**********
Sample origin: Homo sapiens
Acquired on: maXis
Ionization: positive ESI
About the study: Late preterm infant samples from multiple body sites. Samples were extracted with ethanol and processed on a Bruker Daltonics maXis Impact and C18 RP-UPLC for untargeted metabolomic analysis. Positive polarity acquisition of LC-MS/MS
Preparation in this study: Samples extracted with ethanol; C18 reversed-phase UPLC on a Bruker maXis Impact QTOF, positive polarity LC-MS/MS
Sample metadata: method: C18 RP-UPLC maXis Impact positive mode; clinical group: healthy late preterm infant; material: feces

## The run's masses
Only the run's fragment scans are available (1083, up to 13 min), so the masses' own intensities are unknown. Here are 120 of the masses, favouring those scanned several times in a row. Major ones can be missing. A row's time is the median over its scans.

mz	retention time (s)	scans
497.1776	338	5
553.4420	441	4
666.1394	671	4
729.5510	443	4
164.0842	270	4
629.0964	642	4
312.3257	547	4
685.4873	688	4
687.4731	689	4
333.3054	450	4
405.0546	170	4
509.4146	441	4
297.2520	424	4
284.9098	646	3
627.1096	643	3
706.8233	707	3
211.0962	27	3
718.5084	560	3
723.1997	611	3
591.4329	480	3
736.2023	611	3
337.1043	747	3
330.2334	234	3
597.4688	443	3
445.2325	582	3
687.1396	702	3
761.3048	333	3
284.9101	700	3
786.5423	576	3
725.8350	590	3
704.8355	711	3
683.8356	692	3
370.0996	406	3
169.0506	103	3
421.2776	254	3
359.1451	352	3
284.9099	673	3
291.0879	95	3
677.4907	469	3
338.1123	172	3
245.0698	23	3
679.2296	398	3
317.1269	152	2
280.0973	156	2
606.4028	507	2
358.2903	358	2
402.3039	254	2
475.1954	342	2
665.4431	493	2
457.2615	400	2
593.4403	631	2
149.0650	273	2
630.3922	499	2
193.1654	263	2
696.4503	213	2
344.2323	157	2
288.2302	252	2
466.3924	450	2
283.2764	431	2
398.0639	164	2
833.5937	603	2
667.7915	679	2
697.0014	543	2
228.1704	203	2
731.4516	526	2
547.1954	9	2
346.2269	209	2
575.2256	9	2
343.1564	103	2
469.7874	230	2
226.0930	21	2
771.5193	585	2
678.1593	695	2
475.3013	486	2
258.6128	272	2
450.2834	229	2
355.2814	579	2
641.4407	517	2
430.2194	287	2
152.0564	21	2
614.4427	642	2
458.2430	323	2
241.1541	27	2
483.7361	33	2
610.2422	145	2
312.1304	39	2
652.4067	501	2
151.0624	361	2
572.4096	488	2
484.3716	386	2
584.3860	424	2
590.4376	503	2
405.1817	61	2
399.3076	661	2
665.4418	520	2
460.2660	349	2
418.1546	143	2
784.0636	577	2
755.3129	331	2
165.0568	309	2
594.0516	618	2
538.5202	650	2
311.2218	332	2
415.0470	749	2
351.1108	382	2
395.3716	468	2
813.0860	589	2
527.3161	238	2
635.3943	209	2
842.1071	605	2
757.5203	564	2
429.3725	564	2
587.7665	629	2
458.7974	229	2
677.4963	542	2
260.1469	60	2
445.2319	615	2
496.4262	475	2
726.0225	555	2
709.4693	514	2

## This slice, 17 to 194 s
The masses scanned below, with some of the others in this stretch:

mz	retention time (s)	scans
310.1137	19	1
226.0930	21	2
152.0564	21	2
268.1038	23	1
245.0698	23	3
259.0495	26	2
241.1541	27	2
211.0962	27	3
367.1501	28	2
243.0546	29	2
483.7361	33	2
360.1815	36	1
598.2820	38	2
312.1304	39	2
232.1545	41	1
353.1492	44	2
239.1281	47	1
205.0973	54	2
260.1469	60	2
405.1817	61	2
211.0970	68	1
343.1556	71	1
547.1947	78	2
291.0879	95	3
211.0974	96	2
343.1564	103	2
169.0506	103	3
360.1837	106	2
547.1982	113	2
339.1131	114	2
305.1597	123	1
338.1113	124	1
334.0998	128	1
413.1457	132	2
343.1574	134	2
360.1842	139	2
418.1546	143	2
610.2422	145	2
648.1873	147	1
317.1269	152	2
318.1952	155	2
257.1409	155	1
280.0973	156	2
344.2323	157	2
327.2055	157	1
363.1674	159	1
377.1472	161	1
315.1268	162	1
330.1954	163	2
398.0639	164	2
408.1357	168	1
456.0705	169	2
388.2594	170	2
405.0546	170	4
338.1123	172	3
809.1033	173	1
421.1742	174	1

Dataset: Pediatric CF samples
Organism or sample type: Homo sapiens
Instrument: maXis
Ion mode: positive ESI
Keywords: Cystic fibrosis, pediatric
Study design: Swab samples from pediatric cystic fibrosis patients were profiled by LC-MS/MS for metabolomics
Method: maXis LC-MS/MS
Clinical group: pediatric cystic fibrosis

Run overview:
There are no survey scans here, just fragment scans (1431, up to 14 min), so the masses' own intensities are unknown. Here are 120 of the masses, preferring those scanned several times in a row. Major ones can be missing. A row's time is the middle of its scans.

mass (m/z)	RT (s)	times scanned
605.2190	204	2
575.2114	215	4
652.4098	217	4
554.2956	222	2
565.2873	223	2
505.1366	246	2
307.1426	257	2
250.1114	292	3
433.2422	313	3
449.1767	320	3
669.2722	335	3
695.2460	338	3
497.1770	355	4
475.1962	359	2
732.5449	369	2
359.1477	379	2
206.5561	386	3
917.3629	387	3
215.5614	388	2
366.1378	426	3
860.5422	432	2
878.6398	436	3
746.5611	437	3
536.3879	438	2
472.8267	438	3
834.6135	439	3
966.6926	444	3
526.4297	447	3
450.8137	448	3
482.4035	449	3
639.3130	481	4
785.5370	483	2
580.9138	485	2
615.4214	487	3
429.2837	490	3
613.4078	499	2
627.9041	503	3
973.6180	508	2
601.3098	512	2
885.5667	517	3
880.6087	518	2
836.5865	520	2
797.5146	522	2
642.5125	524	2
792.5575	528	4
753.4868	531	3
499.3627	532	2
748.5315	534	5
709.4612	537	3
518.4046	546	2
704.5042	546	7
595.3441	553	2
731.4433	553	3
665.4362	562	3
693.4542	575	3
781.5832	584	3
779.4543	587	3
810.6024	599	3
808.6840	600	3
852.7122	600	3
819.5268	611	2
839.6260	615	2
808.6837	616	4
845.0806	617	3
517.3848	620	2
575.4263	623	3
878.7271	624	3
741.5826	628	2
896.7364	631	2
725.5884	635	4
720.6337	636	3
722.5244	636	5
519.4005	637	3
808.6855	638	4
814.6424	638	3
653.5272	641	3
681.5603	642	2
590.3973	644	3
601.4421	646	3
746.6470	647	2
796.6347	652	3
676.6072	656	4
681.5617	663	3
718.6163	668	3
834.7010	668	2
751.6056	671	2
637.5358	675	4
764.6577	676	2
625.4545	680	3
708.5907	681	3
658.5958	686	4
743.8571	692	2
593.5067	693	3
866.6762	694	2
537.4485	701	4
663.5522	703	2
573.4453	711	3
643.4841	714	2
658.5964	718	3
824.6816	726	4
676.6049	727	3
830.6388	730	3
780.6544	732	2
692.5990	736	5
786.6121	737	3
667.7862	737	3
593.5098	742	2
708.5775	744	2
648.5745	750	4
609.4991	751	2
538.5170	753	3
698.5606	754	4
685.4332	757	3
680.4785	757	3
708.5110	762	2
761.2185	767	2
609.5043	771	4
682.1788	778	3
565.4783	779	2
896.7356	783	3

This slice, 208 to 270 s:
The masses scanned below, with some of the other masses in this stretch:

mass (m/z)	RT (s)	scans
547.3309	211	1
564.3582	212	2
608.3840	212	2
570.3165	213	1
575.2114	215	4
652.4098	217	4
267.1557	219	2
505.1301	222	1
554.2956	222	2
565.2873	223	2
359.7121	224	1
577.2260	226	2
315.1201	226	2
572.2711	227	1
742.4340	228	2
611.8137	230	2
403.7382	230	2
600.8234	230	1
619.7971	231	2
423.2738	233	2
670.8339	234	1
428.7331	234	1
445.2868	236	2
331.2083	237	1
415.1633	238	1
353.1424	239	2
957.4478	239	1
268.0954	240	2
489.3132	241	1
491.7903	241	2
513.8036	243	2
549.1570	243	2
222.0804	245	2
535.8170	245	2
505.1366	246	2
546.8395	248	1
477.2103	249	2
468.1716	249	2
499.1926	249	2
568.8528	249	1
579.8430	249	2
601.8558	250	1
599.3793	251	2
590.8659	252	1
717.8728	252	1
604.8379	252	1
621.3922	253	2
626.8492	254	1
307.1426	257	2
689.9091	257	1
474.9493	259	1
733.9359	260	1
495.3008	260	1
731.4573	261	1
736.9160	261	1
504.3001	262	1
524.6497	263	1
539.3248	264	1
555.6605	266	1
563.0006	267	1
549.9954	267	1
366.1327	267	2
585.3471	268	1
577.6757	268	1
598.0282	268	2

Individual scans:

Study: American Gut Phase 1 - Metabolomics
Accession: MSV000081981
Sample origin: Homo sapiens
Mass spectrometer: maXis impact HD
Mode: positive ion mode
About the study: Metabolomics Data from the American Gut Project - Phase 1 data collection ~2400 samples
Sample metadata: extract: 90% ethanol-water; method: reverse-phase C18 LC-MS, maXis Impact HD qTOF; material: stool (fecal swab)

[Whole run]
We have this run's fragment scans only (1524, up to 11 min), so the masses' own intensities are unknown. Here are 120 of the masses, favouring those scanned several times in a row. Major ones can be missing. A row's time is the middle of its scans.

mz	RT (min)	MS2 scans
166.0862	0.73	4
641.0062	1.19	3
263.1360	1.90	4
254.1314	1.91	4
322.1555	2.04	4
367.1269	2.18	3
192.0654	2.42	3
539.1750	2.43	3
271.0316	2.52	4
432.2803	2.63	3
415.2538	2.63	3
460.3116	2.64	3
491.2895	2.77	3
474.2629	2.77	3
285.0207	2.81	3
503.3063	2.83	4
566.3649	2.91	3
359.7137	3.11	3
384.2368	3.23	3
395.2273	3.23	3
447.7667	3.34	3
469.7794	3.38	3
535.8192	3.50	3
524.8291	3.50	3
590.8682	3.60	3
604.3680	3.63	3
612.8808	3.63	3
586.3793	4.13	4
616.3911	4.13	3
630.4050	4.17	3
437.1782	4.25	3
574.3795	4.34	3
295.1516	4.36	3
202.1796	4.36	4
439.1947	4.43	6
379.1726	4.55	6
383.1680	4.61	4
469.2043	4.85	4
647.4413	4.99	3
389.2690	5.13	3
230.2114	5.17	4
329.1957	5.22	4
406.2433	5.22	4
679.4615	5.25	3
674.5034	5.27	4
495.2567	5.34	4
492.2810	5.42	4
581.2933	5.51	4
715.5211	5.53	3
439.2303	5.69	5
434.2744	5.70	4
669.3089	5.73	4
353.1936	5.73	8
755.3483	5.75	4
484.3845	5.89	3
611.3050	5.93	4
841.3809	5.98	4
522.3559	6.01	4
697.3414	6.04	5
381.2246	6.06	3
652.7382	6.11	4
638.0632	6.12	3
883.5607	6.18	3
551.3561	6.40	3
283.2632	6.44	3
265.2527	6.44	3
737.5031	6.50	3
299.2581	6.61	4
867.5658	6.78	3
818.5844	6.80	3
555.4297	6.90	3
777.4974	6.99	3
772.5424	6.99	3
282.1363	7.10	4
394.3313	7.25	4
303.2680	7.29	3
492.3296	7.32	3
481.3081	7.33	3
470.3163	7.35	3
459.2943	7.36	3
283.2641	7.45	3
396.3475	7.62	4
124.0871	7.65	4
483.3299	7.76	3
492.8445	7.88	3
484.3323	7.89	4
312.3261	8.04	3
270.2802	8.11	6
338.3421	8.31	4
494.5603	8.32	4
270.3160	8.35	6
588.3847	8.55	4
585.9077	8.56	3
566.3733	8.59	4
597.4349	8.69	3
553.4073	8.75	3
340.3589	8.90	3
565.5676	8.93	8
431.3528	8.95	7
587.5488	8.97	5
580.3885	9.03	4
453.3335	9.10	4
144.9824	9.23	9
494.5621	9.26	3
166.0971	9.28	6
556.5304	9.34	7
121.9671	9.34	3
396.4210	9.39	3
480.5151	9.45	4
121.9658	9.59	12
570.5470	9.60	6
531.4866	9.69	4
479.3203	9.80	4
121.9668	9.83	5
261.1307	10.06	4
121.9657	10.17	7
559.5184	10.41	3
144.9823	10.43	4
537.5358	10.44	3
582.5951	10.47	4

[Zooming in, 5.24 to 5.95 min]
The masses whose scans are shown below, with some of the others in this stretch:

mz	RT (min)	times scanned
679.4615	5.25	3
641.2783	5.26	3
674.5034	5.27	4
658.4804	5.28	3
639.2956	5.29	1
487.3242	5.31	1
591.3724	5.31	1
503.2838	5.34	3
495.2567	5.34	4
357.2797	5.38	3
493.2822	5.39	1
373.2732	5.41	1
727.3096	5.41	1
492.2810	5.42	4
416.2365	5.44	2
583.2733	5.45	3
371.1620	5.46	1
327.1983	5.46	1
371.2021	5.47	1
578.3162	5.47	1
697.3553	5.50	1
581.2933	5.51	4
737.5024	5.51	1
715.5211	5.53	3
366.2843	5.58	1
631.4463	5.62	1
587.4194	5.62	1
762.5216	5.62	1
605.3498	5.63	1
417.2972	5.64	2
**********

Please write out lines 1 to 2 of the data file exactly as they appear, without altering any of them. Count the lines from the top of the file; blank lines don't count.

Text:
Sample origin: Homo sapiens
Acquired on: maXis